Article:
Saturday, October 07, 2006

G9: Topalov,V (2813) - Kramnik,V (2743)

Kramnik succumbs to pressure and drops second game in a row.

Arguably the worst played game of the match so far, Game 9 saw Kramnik completely fold in time pressure.

Topalov,V (2813) - Kramnik,V (2743) [D12]

WCh Elista RUS (9), 07.10.2006

[IM Malcolm Pein and Mark Crowther]


(Thanks to Mark Crowther, The Week In Chess, and Malcolm Pein for commentary and analysis)


1.d4 d5 2.c4 c6 3.Nf3 Nf6 4.e3 Bf5 5.Nc3 e6 6.Nh4 Bg6 7.Nxg6 hxg6
A solid line, Black gets a lead in development and White the bishop pair plus space. Black must attack the centre at some point withc6-c5ore6-e5 8.a3 Nbd7 9.g3 [ 9.h3 Be7 10.Bd3 0-0 11.0-0 e5 12.cxd5 cxd5 13.dxe5 Nxe5 14.Bb1 Rc8 15.Ba2 Nc4 16.Qd3 Qd7 17.Rd1 Rfd8 18.e4 dxe4 19.Qxd7 Rxd7 20.Rxd7 Nxd7 21.Nxe4 b5 22.Bg5 Bxg5 23.Nxg5 a5 24.Re1 Kf8 25.Nh7+ Kg8 26.Ng5 Kf8 27.Nh7+ Kg8 28.Re7 Kxh7 29.Rxd7 f6 30.a4 Ne5 31.Rd4 g5 32.axb5 Kh6 33.Bb3 Rb8 34.Ba4 Rb6 35.Kf1 Nf7 36.Rc4 Ne5 37.Rc8 g6 38.Rc7 Re6 39.Bb3 Rb6 40.g4 1-0 Finegold,B (2539)-Zaremba,A (2342)/Philadelphia 2003/EXT 2004]
9...Be7 Diagram


10.f4! The first real novelty. Topalov told a press conference afterwards that this was an idea of one of his seconds, Francisco Vallejo. Kramnik in his seperate conference said: "It is difficult to play well in positions such as the one I got today. Topalov's novelty turned very strong - at least for one game. I didn't manage to find adequate response to it." 10...dxc4 [ 10...Ne4 11.Nxe4 dxe4 12.Qc2 f5 13.Bd2 or; 10...Qc7 11.c5 b6 12.b4 a5 13.Bd2 and White has space both look preferable.] 11.Bxc4 0-0 12.e4 b5?! Both players criticised this move after the game. [ 12...Nb6 was almost certainly a better idea.] 13.Be2 b4 Trying to create counterplay but ruining his pawn structure 14.axb4 Bxb4 15.Bf3 Diagram

15...Qb6? Almost universally condemned by commentators. [ 15...c5 16.e5 Kramnik said he didn't like this move. 16...cxd4! with many complications.] 16.0-0 e5?! This was Kramnik's idea he uses pins on b6-g1 and d8-d1. It was still not too late to back out with [ 16...Rfd8 17.Be3 c5 and although white is better he's nothing like as good as he is in the game.] 17.Be3 Rad8 Kramnik was as good as dead in this position, certainly psychologically. He admitted in his press conference afterwards: "After the opening, I continued resisting because it was inconvenient for me to resign that early, but the game was basically decided by move 17. One could play brilliantly afterwards, but it wouldn't change anything. So far my openings are disastrous. It is easy to play good in good positions, and vice versa. If I manage solving my opening problems, everything should be different." [ 17...exd4 18.Na4!] 18.Na4 Qb8 [ 18...Qb5 19.Qc2 exd4 20.Bxd4 c5 21.Nc3 Qb6 22.Bf2 a5 23.e5!] 19.Qc2! Not [ 19.fxe5 Nxe5 and Black play c6-c5 with some play due to the strong Ne5.] 19...exf4 This doesn't look all that great either. 20.Bxf4 Qb7 21.Rad1 Rfe8 22.Bg5 Be7 23.Kh1 Nh7 24.Be3 Bg5 25.Bg1! Black has no space White avoids exchanges 25...Nhf8 26.h4 Be7 27.e5 Nb8 28.Nc3 Bb4 29.Qg2 Qc8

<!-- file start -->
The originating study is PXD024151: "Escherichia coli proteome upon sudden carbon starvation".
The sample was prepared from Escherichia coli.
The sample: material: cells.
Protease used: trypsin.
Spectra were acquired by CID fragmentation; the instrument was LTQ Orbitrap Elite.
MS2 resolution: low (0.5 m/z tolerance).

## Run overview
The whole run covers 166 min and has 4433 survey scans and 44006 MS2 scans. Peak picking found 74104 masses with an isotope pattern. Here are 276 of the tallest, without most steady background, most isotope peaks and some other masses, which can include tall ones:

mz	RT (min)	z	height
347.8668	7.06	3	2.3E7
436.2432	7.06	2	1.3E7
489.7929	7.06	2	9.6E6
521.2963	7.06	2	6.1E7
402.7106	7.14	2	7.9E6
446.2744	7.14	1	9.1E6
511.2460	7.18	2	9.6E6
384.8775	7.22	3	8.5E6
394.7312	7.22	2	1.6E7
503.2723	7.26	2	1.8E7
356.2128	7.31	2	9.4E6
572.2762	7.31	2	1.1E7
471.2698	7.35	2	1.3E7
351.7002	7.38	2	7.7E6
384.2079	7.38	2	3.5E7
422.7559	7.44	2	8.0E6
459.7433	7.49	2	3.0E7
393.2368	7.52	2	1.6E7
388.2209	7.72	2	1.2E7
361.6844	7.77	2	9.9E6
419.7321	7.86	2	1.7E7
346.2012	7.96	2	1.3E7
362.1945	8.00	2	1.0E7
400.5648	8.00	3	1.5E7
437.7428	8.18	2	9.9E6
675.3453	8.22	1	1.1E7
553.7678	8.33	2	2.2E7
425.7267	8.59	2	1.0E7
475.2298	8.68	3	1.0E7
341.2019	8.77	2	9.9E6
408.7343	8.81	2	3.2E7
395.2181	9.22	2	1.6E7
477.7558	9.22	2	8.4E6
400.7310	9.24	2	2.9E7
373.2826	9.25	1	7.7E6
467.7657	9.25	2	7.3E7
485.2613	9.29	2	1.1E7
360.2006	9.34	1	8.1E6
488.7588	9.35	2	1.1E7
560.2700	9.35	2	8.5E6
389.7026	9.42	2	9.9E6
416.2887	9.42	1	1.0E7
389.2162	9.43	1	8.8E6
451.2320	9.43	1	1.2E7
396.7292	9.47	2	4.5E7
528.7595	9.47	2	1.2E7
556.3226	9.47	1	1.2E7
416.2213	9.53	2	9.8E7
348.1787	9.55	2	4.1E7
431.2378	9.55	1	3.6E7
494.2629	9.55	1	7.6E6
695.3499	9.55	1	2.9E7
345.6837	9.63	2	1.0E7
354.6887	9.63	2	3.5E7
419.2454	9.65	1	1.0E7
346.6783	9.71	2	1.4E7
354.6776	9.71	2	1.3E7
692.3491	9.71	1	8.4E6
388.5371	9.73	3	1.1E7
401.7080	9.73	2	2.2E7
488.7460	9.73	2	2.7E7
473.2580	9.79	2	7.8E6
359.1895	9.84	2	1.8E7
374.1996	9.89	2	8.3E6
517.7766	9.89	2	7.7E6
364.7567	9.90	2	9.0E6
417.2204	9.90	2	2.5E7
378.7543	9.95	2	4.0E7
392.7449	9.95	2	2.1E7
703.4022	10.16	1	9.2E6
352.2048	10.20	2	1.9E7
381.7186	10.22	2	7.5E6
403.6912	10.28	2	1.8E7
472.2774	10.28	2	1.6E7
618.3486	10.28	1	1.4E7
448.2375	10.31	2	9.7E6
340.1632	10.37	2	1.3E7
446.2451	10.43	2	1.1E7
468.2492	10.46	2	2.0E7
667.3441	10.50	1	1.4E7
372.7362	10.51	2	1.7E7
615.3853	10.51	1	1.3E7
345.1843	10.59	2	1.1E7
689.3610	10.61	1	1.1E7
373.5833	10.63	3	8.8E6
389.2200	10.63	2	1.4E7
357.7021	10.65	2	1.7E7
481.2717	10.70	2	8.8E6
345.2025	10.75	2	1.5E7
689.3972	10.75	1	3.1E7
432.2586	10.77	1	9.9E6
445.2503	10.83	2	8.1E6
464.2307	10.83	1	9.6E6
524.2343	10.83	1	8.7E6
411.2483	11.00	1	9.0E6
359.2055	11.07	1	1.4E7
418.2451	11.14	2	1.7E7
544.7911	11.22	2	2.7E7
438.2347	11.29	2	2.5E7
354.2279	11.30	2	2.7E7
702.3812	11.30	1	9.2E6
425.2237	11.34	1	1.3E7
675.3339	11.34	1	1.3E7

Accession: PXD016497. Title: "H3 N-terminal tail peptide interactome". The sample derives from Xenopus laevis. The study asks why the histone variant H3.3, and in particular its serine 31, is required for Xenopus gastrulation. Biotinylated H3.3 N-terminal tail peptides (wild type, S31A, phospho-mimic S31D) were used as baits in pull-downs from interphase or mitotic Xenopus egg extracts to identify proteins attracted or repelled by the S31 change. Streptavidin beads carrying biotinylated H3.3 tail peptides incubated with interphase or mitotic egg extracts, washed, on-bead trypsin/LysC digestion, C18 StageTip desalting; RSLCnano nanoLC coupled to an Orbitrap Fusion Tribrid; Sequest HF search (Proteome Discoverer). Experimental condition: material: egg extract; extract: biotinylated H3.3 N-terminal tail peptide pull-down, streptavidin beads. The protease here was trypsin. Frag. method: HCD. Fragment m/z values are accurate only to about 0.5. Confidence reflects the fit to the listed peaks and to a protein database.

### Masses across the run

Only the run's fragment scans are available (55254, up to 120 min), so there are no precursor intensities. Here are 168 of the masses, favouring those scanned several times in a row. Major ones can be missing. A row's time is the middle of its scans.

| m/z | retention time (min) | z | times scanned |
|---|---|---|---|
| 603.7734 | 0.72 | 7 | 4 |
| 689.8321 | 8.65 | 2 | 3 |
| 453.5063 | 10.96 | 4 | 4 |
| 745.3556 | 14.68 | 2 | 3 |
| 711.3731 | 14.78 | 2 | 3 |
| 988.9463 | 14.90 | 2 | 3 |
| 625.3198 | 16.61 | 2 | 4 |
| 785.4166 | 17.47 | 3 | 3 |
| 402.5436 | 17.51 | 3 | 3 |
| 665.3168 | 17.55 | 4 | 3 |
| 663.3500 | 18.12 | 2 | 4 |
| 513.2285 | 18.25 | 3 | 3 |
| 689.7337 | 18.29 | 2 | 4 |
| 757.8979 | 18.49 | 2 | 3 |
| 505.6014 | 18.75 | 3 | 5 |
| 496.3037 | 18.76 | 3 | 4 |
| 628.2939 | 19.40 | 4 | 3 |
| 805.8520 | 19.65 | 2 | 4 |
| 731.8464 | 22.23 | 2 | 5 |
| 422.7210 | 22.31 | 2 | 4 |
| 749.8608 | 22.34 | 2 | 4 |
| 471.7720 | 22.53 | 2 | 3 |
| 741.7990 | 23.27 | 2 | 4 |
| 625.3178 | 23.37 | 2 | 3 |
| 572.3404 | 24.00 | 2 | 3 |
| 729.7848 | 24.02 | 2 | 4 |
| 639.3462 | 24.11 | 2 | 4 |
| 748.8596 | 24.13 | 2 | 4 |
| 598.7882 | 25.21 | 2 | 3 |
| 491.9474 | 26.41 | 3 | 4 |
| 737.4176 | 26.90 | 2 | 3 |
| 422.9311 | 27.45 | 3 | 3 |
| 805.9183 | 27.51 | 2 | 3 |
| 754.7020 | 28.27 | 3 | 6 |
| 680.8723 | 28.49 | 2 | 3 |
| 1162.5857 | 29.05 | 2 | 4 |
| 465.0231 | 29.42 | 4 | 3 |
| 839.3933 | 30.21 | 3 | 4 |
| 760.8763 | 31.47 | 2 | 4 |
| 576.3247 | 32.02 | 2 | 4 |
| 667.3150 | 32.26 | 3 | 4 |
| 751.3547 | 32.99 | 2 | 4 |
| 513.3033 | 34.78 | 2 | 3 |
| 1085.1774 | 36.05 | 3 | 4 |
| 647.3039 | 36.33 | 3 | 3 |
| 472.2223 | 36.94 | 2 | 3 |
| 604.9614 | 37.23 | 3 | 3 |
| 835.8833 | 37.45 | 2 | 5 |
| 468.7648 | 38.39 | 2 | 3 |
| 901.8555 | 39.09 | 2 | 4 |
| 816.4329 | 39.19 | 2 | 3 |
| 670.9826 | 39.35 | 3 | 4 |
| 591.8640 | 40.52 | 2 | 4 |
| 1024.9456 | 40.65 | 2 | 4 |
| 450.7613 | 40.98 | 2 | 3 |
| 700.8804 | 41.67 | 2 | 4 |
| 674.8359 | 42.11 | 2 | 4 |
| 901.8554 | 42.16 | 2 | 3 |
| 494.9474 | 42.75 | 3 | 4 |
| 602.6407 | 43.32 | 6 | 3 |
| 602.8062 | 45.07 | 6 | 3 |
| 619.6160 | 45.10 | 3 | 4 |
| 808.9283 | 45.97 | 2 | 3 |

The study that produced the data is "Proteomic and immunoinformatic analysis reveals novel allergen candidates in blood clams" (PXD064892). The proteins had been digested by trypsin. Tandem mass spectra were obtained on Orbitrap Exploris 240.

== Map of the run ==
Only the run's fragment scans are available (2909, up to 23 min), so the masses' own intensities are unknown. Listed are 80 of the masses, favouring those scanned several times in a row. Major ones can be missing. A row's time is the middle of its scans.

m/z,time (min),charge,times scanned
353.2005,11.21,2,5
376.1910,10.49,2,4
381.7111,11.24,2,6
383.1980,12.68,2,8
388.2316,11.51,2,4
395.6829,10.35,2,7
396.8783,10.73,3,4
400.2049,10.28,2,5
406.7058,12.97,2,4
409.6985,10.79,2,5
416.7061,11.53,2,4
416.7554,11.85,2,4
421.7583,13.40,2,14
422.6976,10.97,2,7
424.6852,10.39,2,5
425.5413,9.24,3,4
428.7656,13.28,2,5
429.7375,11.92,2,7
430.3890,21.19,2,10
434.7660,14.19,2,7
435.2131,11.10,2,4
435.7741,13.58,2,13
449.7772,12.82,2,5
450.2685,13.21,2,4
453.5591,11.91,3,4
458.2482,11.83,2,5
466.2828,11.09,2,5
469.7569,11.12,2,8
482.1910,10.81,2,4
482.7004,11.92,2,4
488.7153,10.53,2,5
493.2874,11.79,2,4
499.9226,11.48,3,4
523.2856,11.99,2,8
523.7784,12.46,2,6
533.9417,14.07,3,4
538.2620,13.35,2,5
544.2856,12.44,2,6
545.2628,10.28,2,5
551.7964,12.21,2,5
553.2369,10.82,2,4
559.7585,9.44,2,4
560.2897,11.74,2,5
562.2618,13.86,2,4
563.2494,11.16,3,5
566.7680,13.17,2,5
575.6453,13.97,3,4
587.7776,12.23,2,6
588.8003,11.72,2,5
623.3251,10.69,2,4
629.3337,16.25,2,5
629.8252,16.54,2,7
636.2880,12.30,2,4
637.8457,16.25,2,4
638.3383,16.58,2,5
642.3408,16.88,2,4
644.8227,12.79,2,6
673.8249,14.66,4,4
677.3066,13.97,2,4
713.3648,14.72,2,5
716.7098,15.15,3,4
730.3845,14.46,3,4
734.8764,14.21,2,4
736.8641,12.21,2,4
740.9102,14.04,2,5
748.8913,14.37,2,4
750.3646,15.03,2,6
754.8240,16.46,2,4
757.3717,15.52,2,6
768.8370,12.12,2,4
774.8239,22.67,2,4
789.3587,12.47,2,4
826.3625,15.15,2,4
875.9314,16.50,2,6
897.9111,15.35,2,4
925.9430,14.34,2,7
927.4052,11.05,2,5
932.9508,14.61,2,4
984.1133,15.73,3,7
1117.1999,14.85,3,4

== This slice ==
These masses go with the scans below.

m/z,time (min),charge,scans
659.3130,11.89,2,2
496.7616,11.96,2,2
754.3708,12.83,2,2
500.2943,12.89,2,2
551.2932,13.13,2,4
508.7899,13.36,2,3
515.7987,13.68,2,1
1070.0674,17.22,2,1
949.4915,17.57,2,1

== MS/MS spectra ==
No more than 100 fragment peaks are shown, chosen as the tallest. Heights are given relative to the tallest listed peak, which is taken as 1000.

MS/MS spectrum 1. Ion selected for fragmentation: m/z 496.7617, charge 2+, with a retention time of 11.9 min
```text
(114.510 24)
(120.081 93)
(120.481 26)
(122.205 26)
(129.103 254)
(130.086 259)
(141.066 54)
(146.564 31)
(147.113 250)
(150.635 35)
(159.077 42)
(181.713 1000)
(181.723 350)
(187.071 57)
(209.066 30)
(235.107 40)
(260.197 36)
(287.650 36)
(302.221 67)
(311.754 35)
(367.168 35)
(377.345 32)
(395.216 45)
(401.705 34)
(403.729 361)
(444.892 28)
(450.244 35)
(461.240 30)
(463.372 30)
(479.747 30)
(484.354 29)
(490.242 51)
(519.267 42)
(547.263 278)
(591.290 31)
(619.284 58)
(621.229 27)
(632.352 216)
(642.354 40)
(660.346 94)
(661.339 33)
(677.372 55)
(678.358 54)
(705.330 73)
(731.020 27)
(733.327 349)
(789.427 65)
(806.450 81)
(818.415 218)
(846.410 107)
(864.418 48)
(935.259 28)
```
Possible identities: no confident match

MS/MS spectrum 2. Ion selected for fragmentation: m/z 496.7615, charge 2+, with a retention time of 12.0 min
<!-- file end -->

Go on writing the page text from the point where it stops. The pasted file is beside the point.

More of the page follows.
30.Rc1 Diagram

30...Bxc3? With 15 minutes for 11 moves Kramnik cracks 31.bxc3 Ne6 32.Bg4 Qc7 33.Rcd1 Nd7 34.Qa2 f7 is horribly weak 34...Nb6 35.Rf3 Nf8? Blunder but [ 35...Nd5 36.Rdf1 Rd7 37.c4 Nb6 and; 35...c5 36.d5 are both weak.] 36.Rdf1! Re7 37.Be3 Threat Bg5. 37...Nh7 38.Rxf7! Nd5 [ 38...Rxf7 39.Rxf7 Qxf7 40.Be6]





39.R7f3 Diagram

[ 39.Be6 also wins out of hand.; 39.R7f3 Kh8 40.Bg5 Nxg5 41.hxg5 intending Qh2+ 42... Kh8 43.Qc2 and takes on g6.] 1-0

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